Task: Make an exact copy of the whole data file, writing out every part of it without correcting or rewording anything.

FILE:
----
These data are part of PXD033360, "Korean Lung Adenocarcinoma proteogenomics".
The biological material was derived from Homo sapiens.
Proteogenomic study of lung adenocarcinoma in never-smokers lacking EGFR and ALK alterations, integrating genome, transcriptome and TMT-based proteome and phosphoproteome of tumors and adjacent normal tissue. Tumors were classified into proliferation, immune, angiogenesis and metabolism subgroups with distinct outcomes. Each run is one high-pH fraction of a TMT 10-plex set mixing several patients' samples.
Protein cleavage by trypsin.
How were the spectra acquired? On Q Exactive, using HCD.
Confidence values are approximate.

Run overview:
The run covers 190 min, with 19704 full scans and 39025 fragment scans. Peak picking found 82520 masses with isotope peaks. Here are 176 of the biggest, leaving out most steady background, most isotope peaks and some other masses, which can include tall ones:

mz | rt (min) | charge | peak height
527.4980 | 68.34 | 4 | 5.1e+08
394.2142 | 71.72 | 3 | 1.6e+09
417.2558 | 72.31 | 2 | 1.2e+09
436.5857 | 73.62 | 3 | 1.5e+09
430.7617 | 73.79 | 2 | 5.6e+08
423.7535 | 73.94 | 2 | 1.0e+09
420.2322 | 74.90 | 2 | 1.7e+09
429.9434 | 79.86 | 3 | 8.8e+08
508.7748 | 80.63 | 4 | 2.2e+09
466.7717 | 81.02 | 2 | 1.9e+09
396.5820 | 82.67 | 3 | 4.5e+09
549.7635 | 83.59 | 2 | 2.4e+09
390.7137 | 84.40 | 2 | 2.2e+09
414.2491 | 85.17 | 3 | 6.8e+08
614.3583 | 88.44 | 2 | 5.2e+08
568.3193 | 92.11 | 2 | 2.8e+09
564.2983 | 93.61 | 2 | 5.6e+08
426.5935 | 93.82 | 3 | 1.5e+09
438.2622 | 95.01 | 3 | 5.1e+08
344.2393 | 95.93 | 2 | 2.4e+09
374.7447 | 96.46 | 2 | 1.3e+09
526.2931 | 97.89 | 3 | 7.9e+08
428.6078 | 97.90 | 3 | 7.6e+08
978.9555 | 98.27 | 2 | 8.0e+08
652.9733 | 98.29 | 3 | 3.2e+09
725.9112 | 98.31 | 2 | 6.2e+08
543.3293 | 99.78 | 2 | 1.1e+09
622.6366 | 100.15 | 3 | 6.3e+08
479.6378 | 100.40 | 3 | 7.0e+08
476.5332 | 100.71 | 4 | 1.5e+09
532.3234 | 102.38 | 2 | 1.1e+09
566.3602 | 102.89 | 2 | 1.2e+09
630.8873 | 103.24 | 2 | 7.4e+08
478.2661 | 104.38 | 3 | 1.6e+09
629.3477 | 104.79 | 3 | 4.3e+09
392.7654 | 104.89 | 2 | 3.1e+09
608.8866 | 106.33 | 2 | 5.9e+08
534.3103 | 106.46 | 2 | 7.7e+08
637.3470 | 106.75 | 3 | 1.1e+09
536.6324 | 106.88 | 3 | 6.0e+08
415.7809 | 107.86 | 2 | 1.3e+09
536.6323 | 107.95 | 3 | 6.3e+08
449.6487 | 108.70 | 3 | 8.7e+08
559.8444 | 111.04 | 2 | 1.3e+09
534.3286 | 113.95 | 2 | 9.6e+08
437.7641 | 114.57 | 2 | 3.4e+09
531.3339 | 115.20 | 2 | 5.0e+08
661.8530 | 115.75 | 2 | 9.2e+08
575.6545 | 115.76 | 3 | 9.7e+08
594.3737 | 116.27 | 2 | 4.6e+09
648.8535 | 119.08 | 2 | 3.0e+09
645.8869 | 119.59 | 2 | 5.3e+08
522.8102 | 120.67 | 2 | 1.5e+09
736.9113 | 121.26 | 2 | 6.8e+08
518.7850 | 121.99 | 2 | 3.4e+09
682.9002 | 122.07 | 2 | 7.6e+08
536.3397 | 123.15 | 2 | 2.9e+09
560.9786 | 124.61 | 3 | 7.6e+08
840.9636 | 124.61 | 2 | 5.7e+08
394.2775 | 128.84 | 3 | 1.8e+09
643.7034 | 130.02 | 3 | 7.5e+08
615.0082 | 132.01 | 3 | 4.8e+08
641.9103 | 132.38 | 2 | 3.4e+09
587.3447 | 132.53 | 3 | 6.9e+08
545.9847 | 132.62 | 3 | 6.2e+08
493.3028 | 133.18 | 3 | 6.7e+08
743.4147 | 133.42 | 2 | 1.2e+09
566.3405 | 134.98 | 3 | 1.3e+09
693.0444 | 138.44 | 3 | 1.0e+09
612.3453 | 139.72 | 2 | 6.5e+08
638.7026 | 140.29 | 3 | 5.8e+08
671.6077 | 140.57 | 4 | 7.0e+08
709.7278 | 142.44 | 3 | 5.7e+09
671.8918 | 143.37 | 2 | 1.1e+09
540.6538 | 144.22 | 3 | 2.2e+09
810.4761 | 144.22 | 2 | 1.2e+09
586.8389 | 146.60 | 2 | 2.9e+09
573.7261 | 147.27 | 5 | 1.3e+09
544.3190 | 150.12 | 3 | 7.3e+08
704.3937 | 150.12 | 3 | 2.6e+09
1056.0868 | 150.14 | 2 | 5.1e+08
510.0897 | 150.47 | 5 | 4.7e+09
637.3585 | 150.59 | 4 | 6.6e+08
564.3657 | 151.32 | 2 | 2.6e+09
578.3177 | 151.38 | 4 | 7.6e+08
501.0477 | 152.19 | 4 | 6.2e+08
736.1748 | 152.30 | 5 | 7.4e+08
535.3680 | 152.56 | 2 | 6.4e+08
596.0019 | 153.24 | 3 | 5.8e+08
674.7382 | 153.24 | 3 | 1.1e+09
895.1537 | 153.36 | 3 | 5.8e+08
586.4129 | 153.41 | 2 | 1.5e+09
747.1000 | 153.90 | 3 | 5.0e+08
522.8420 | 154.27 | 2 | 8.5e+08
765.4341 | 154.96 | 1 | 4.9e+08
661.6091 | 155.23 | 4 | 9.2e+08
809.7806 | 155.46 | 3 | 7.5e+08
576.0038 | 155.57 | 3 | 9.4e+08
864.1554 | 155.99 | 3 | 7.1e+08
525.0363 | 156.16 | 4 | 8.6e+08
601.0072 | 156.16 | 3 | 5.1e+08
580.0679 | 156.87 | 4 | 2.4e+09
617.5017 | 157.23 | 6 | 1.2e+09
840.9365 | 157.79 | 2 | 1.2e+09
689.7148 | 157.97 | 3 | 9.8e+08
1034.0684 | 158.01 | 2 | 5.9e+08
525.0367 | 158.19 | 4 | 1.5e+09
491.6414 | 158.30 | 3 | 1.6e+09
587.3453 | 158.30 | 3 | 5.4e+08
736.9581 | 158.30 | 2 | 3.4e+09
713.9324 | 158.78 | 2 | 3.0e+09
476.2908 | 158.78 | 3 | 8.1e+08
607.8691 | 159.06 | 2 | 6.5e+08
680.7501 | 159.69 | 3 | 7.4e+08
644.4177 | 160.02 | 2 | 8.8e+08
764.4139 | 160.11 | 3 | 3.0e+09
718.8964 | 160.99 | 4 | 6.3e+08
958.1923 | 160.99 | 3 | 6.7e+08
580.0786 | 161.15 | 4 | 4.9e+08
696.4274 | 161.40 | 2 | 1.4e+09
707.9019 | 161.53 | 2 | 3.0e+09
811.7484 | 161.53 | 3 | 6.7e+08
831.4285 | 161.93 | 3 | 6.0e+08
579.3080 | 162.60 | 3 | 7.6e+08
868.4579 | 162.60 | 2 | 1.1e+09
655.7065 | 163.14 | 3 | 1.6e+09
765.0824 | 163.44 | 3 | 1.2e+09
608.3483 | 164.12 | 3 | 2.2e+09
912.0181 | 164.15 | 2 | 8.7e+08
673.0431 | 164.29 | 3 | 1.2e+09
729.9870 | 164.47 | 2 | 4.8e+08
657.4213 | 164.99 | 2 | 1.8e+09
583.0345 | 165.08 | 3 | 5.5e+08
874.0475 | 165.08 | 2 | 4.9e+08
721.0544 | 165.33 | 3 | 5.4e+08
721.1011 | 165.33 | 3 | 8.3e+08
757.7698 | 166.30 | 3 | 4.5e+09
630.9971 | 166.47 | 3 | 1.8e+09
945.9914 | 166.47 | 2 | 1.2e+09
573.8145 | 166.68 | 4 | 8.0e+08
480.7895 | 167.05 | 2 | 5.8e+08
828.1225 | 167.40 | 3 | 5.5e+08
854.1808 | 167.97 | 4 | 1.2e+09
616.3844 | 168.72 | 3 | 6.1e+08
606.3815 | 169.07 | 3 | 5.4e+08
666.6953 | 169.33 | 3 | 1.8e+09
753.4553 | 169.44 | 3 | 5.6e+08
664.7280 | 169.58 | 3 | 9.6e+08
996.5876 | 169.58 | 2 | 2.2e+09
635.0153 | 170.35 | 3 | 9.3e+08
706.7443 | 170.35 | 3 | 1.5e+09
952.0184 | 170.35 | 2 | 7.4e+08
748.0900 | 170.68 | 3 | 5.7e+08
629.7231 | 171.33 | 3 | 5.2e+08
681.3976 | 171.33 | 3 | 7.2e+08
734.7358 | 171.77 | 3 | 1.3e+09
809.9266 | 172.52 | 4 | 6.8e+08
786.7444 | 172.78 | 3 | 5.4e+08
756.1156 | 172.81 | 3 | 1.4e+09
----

These data are part of PXD033360, "Korean Lung Adenocarcinoma proteogenomics".
The biological material was derived from Homo sapiens.
Proteogenomic study of lung adenocarcinoma in never-smokers lacking EGFR and ALK alterations, integrating genome, transcriptome and TMT-based proteome and phosphoproteome of tumors and adjacent normal tissue. Tumors were classified into proliferation, immune, angiogenesis and metabolism subgroups with distinct outcomes. Each run is one high-pH fraction of a TMT 10-plex set mixing several patients' samples.
Protein cleavage by trypsin.
How were the spectra acquired? On Q Exactive, using HCD.
Confidence values are approximate.

Run overview:
The run covers 190 min, with 19704 full scans and 39025 fragment scans. Peak picking found 82520 masses with isotope peaks. Here are 176 of the biggest, leaving out most steady background, most isotope peaks and some other masses, which can include tall ones:

mz | rt (min) | charge | peak height
527.4980 | 68.34 | 4 | 5.1e+08
394.2142 | 71.72 | 3 | 1.6e+09
417.2558 | 72.31 | 2 | 1.2e+09
436.5857 | 73.62 | 3 | 1.5e+09
430.7617 | 73.79 | 2 | 5.6e+08
423.7535 | 73.94 | 2 | 1.0e+09
420.2322 | 74.90 | 2 | 1.7e+09
429.9434 | 79.86 | 3 | 8.8e+08
508.7748 | 80.63 | 4 | 2.2e+09
466.7717 | 81.02 | 2 | 1.9e+09
396.5820 | 82.67 | 3 | 4.5e+09
549.7635 | 83.59 | 2 | 2.4e+09
390.7137 | 84.40 | 2 | 2.2e+09
414.2491 | 85.17 | 3 | 6.8e+08
614.3583 | 88.44 | 2 | 5.2e+08
568.3193 | 92.11 | 2 | 2.8e+09
564.2983 | 93.61 | 2 | 5.6e+08
426.5935 | 93.82 | 3 | 1.5e+09
438.2622 | 95.01 | 3 | 5.1e+08
344.2393 | 95.93 | 2 | 2.4e+09
374.7447 | 96.46 | 2 | 1.3e+09
526.2931 | 97.89 | 3 | 7.9e+08
428.6078 | 97.90 | 3 | 7.6e+08
978.9555 | 98.27 | 2 | 8.0e+08
652.9733 | 98.29 | 3 | 3.2e+09
725.9112 | 98.31 | 2 | 6.2e+08
543.3293 | 99.78 | 2 | 1.1e+09
622.6366 | 100.15 | 3 | 6.3e+08
479.6378 | 100.40 | 3 | 7.0e+08
476.5332 | 100.71 | 4 | 1.5e+09
532.3234 | 102.38 | 2 | 1.1e+09
566.3602 | 102.89 | 2 | 1.2e+09
630.8873 | 103.24 | 2 | 7.4e+08
478.2661 | 104.38 | 3 | 1.6e+09
629.3477 | 104.79 | 3 | 4.3e+09
392.7654 | 104.89 | 2 | 3.1e+09
608.8866 | 106.33 | 2 | 5.9e+08
534.3103 | 106.46 | 2 | 7.7e+08
637.3470 | 106.75 | 3 | 1.1e+09
536.6324 | 106.88 | 3 | 6.0e+08
415.7809 | 107.86 | 2 | 1.3e+09
536.6323 | 107.95 | 3 | 6.3e+08
449.6487 | 108.70 | 3 | 8.7e+08
559.8444 | 111.04 | 2 | 1.3e+09
534.3286 | 113.95 | 2 | 9.6e+08
437.7641 | 114.57 | 2 | 3.4e+09
531.3339 | 115.20 | 2 | 5.0e+08
661.8530 | 115.75 | 2 | 9.2e+08
575.6545 | 115.76 | 3 | 9.7e+08
594.3737 | 116.27 | 2 | 4.6e+09
648.8535 | 119.08 | 2 | 3.0e+09
645.8869 | 119.59 | 2 | 5.3e+08
522.8102 | 120.67 | 2 | 1.5e+09
736.9113 | 121.26 | 2 | 6.8e+08
518.7850 | 121.99 | 2 | 3.4e+09
682.9002 | 122.07 | 2 | 7.6e+08
536.3397 | 123.15 | 2 | 2.9e+09
560.9786 | 124.61 | 3 | 7.6e+08
840.9636 | 124.61 | 2 | 5.7e+08
394.2775 | 128.84 | 3 | 1.8e+09
643.7034 | 130.02 | 3 | 7.5e+08
615.0082 | 132.01 | 3 | 4.8e+08
641.9103 | 132.38 | 2 | 3.4e+09
587.3447 | 132.53 | 3 | 6.9e+08
545.9847 | 132.62 | 3 | 6.2e+08
493.3028 | 133.18 | 3 | 6.7e+08
743.4147 | 133.42 | 2 | 1.2e+09
566.3405 | 134.98 | 3 | 1.3e+09
693.0444 | 138.44 | 3 | 1.0e+09
612.3453 | 139.72 | 2 | 6.5e+08
638.7026 | 140.29 | 3 | 5.8e+08
671.6077 | 140.57 | 4 | 7.0e+08
709.7278 | 142.44 | 3 | 5.7e+09
671.8918 | 143.37 | 2 | 1.1e+09
540.6538 | 144.22 | 3 | 2.2e+09
810.4761 | 144.22 | 2 | 1.2e+09
586.8389 | 146.60 | 2 | 2.9e+09
573.7261 | 147.27 | 5 | 1.3e+09
544.3190 | 150.12 | 3 | 7.3e+08
704.3937 | 150.12 | 3 | 2.6e+09
1056.0868 | 150.14 | 2 | 5.1e+08
510.0897 | 150.47 | 5 | 4.7e+09
637.3585 | 150.59 | 4 | 6.6e+08
564.3657 | 151.32 | 2 | 2.6e+09
578.3177 | 151.38 | 4 | 7.6e+08
501.0477 | 152.19 | 4 | 6.2e+08
736.1748 | 152.30 | 5 | 7.4e+08
535.3680 | 152.56 | 2 | 6.4e+08
596.0019 | 153.24 | 3 | 5.8e+08
674.7382 | 153.24 | 3 | 1.1e+09
895.1537 | 153.36 | 3 | 5.8e+08
586.4129 | 153.41 | 2 | 1.5e+09
747.1000 | 153.90 | 3 | 5.0e+08
522.8420 | 154.27 | 2 | 8.5e+08
765.4341 | 154.96 | 1 | 4.9e+08
661.6091 | 155.23 | 4 | 9.2e+08
809.7806 | 155.46 | 3 | 7.5e+08
576.0038 | 155.57 | 3 | 9.4e+08
864.1554 | 155.99 | 3 | 7.1e+08
525.0363 | 156.16 | 4 | 8.6e+08
601.0072 | 156.16 | 3 | 5.1e+08
580.0679 | 156.87 | 4 | 2.4e+09
617.5017 | 157.23 | 6 | 1.2e+09
840.9365 | 157.79 | 2 | 1.2e+09
689.7148 | 157.97 | 3 | 9.8e+08
1034.0684 | 158.01 | 2 | 5.9e+08
525.0367 | 158.19 | 4 | 1.5e+09
491.6414 | 158.30 | 3 | 1.6e+09
587.3453 | 158.30 | 3 | 5.4e+08
736.9581 | 158.30 | 2 | 3.4e+09
713.9324 | 158.78 | 2 | 3.0e+09
476.2908 | 158.78 | 3 | 8.1e+08
607.8691 | 159.06 | 2 | 6.5e+08
680.7501 | 159.69 | 3 | 7.4e+08
644.4177 | 160.02 | 2 | 8.8e+08
764.4139 | 160.11 | 3 | 3.0e+09
718.8964 | 160.99 | 4 | 6.3e+08
958.1923 | 160.99 | 3 | 6.7e+08
580.0786 | 161.15 | 4 | 4.9e+08
696.4274 | 161.40 | 2 | 1.4e+09
707.9019 | 161.53 | 2 | 3.0e+09
811.7484 | 161.53 | 3 | 6.7e+08
831.4285 | 161.93 | 3 | 6.0e+08
579.3080 | 162.60 | 3 | 7.6e+08
868.4579 | 162.60 | 2 | 1.1e+09
655.7065 | 163.14 | 3 | 1.6e+09
765.0824 | 163.44 | 3 | 1.2e+09
608.3483 | 164.12 | 3 | 2.2e+09
912.0181 | 164.15 | 2 | 8.7e+08
673.0431 | 164.29 | 3 | 1.2e+09
729.9870 | 164.47 | 2 | 4.8e+08
657.4213 | 164.99 | 2 | 1.8e+09
583.0345 | 165.08 | 3 | 5.5e+08
874.0475 | 165.08 | 2 | 4.9e+08
721.0544 | 165.33 | 3 | 5.4e+08
721.1011 | 165.33 | 3 | 8.3e+08
757.7698 | 166.30 | 3 | 4.5e+09
630.9971 | 166.47 | 3 | 1.8e+09
945.9914 | 166.47 | 2 | 1.2e+09
573.8145 | 166.68 | 4 | 8.0e+08
480.7895 | 167.05 | 2 | 5.8e+08
828.1225 | 167.40 | 3 | 5.5e+08
854.1808 | 167.97 | 4 | 1.2e+09
616.3844 | 168.72 | 3 | 6.1e+08
606.3815 | 169.07 | 3 | 5.4e+08
666.6953 | 169.33 | 3 | 1.8e+09
753.4553 | 169.44 | 3 | 5.6e+08
664.7280 | 169.58 | 3 | 9.6e+08
996.5876 | 169.58 | 2 | 2.2e+09
635.0153 | 170.35 | 3 | 9.3e+08
706.7443 | 170.35 | 3 | 1.5e+09
952.0184 | 170.35 | 2 | 7.4e+08
748.0900 | 170.68 | 3 | 5.7e+08
629.7231 | 171.33 | 3 | 5.2e+08
681.3976 | 171.33 | 3 | 7.2e+08
734.7358 | 171.77 | 3 | 1.3e+09
809.9266 | 172.52 | 4 | 6.8e+08
786.7444 | 172.78 | 3 | 5.4e+08
756.1156 | 172.81 | 3 | 1.4e+09